(iii) Fast transaction relay - Transactions should reach miners as fast as possible to maximize the chances of them getting included in the next block else their bid doesn’t even get to participate in the gas war.
Peer-to-peer propagation via gossip is suboptimal here as it was never designed for such cut-throat races. OpenWeaver can help arbitrageurs achieve the above with its low-latency block and transaction relay.
The superhighway that is OpenWeaver
OpenWeaver deployments consist of a network of globally distributed Ethereum nodes at the edge which constantly listen to messages directly sent to them or that are being gossipped through the P2P network as well. On receiving new messages (like a new block or transaction), they forward them to the other nodes in the OpenWeaver network directly in an optimized way which are then forwarded to subscribers/users from the closest edge node.
All an arbitrageur is required to do is to run a gateway which automatically connects to the closest OpenWeaver gateway. The gateway then transparently keeps the node updated with the latest blocks and transactions that have been generated. OpenWeavers deployers can charge users for such services.
In short, some DeFi application scenarios that could benefit from OpenWeaver include:
Arbing decentralized exchanges
Winning races during liquidations either as a liquidator or lender
Competing in gas wars
Some additional value-added services that such operators could provide users include:
Running machines and renting compute to run arb bots right next to mining pool gateways to speed up the back and forth of bids
Teaming up with mining pools and providing gas fee subscriptions to guarantee block space.
A little math
Assume OpenWeaver can send transactions time delta, d faster than an alternative like P2P gossip. This would imply that during any block interval there's a time window d during which if a transaction is sent, it's a make or break for the transaction sender. If the transaction's sent after the window, it won't make it to the block regardless and if it were sent before the window, the alternative would have sufficed.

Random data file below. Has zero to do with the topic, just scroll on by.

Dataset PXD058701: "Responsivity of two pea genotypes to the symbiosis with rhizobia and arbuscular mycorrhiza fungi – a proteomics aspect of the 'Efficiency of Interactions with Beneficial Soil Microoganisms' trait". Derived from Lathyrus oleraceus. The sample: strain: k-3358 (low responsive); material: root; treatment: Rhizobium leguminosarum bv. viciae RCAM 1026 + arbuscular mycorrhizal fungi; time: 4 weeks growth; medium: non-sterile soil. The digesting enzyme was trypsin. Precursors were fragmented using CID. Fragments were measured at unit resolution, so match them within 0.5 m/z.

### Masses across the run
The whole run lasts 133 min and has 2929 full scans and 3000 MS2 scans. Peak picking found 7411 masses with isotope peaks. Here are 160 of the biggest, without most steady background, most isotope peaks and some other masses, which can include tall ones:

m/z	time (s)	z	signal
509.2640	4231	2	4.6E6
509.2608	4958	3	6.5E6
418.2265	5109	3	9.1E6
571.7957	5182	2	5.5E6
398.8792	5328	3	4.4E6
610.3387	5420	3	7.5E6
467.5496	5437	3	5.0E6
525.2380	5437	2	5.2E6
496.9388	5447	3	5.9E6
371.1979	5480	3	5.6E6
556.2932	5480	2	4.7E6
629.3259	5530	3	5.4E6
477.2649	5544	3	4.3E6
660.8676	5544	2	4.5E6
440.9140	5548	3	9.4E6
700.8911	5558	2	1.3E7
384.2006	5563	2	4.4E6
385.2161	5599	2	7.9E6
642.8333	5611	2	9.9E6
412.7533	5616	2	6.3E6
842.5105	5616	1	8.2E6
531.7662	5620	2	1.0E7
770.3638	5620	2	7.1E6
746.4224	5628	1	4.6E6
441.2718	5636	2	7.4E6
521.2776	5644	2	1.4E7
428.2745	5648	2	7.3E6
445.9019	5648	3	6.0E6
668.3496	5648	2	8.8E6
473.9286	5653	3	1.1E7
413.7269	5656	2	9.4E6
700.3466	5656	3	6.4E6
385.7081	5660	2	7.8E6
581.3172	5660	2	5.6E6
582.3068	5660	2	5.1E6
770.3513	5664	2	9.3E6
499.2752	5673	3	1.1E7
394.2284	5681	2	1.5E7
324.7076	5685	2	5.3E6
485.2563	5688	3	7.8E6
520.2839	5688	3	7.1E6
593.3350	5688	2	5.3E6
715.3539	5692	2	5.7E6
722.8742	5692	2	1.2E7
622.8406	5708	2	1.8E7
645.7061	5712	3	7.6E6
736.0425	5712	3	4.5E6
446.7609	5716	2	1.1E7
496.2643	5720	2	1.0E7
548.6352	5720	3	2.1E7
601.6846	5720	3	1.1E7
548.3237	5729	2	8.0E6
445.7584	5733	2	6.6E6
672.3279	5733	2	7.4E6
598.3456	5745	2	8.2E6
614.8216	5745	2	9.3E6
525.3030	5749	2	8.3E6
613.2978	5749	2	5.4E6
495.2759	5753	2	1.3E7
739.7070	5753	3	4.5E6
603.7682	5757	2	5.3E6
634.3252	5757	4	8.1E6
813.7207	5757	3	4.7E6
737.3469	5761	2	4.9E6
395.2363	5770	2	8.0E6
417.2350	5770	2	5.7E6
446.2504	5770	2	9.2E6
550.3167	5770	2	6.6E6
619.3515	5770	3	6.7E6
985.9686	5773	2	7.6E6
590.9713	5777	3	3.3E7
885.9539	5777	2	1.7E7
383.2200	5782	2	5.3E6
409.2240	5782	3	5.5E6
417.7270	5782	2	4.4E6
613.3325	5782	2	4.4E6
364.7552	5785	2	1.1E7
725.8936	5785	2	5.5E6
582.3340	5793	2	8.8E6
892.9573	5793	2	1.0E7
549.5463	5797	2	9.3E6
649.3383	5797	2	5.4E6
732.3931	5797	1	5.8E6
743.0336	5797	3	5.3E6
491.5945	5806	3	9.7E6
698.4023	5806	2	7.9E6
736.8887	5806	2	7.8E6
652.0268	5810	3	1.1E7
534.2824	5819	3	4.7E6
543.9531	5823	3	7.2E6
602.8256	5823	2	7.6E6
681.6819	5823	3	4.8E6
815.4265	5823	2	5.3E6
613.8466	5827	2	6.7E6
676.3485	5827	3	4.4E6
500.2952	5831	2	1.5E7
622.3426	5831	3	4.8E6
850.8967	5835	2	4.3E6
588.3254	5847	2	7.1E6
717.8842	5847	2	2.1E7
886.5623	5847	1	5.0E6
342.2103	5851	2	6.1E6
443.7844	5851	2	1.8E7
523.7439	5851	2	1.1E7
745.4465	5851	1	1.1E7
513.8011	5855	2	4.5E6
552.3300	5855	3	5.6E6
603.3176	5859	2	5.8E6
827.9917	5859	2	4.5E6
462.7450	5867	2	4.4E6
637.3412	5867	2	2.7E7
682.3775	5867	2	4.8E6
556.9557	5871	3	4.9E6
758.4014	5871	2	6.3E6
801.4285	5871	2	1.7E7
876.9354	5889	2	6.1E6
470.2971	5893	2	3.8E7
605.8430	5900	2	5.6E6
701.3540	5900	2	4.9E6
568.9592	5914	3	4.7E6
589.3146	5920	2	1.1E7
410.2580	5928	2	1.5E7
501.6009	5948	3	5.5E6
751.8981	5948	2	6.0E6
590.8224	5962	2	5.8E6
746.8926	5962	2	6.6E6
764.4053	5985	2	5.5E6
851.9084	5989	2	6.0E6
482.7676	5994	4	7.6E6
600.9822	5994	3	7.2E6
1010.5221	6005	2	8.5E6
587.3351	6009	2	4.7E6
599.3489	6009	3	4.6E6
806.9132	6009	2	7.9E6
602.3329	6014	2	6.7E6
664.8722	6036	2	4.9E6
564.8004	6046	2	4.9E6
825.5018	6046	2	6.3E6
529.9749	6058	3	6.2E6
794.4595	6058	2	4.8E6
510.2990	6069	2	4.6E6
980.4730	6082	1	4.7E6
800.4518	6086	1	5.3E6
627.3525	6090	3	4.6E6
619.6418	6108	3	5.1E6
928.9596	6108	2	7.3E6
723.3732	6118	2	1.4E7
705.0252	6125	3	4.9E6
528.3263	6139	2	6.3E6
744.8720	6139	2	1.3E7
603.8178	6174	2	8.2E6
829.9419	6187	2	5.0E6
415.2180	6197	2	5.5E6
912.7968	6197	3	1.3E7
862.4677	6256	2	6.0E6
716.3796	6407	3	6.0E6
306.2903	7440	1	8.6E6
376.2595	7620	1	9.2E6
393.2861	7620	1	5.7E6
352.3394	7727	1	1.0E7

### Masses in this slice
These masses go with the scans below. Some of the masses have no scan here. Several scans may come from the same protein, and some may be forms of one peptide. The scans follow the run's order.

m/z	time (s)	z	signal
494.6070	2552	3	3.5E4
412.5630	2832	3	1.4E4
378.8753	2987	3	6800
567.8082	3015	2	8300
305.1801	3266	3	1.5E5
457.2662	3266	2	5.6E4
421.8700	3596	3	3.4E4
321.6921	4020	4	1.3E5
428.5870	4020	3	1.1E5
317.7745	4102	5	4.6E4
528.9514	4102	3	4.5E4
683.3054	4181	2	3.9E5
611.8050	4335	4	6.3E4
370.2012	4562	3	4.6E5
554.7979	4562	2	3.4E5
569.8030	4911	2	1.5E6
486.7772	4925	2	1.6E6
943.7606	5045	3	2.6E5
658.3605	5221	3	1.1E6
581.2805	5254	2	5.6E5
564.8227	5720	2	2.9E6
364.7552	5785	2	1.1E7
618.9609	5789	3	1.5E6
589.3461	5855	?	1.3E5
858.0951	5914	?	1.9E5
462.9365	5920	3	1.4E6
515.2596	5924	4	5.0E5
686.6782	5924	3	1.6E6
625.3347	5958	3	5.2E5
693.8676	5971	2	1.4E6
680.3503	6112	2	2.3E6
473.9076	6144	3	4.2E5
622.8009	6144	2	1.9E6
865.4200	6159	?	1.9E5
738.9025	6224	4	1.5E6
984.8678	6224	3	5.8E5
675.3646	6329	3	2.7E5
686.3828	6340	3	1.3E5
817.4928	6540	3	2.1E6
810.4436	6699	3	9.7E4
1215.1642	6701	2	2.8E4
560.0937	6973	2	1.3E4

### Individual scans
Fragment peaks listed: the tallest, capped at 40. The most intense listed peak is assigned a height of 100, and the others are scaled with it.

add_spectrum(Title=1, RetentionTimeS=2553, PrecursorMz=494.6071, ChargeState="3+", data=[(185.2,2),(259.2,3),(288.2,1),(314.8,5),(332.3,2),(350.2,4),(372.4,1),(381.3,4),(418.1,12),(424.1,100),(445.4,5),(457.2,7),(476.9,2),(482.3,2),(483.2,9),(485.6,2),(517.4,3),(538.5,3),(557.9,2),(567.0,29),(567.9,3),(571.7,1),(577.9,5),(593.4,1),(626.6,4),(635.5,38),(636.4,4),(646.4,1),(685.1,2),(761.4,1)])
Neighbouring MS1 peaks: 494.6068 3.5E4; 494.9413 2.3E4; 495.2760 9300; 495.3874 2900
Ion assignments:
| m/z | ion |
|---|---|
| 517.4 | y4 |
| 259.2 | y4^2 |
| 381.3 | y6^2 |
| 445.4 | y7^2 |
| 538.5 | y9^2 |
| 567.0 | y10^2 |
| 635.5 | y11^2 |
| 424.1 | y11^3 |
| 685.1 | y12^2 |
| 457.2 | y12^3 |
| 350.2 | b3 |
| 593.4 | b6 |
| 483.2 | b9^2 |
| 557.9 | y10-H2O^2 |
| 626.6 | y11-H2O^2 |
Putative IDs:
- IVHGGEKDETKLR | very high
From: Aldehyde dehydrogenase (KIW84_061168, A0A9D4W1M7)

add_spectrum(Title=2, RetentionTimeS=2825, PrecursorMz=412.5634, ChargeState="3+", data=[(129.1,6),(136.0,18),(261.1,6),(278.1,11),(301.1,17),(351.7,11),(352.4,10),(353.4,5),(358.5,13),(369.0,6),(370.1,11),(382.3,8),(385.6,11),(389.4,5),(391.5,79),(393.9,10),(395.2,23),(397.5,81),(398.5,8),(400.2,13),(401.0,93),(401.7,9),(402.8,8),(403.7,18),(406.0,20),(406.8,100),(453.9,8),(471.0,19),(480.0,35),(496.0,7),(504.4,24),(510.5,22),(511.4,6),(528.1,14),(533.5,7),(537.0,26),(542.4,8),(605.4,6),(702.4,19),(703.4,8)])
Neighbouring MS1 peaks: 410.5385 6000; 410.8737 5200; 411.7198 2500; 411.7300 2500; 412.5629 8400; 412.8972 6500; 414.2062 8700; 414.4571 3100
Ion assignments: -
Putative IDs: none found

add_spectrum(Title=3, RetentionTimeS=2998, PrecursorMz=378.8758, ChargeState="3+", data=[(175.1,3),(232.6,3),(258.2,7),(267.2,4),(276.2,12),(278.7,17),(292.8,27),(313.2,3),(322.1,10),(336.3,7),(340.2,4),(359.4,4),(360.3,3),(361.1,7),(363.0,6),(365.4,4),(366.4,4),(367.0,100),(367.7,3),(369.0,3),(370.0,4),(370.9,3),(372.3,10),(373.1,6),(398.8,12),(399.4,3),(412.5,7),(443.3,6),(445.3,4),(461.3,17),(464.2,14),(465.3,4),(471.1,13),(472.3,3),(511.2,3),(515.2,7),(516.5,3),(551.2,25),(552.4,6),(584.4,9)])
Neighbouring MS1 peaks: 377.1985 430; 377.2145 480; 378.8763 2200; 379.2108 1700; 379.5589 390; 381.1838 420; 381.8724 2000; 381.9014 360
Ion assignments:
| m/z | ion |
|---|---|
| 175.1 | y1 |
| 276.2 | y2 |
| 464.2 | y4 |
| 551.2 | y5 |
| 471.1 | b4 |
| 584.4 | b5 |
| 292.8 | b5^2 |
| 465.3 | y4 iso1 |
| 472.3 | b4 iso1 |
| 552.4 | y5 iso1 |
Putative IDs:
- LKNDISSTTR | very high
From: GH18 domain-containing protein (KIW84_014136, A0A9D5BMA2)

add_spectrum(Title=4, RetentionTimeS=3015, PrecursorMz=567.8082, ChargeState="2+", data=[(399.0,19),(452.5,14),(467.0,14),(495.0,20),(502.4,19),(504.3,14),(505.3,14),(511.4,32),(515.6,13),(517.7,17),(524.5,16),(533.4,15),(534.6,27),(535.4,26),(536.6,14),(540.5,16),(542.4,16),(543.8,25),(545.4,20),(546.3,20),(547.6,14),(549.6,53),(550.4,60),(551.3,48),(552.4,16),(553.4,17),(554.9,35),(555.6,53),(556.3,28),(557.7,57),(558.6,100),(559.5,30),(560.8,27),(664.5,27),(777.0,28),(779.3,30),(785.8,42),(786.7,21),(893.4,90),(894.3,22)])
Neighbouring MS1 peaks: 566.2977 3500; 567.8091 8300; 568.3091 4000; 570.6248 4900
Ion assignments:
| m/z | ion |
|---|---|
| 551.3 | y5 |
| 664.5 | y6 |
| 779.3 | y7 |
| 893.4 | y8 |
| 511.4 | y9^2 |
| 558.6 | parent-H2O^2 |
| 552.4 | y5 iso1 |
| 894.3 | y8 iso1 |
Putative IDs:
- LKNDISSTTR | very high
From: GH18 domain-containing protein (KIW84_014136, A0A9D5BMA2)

We thus get ∫ f(x)/x dx from 1 to ∞ where f(x) = e^(-x/13)/(13*x) from the exponential distribution of block times with lambda = 1/13 to be 0.1587. Thus, ∫ d/x f(x) dx equals 0.04, 0.08, 0.12 and 0.16 for values of d equal to 0.25, 0.5, 0.75 and 1 respectively. This means that if propagation via OpenWeaver is 250 to 1000 milliseconds faster than gossip, transactions sent through OpenWeaver have a chances of benefiting 4 to 16% of the time. Given the assumptions are reasonable and observed frequently, the results obtained present an encouraging case for efficiency gains that can be obtained by DeFi traders.
Not a panacea
OpenWeaver doesn’t solve all issues! Bids that fail to be prioritized higher than its competitors in the transaction ordering set by miners still lose out on gas fees due to reverted transactions. There’s no stopping miners from frontrunning the most competitive bids (MEV). Moreover, the OpenWeaver operator itself could frontrun its users. An interesting proposal to solve some of these issues related to transaction ordering were put forward by Karl Floersch. While relay networks can do little about issues arising due to miner interference, security issues arising due to centralized operators of relay networks seem solvable (check our previous post - Are centralized relay networks a suitable L0 scaling solution?).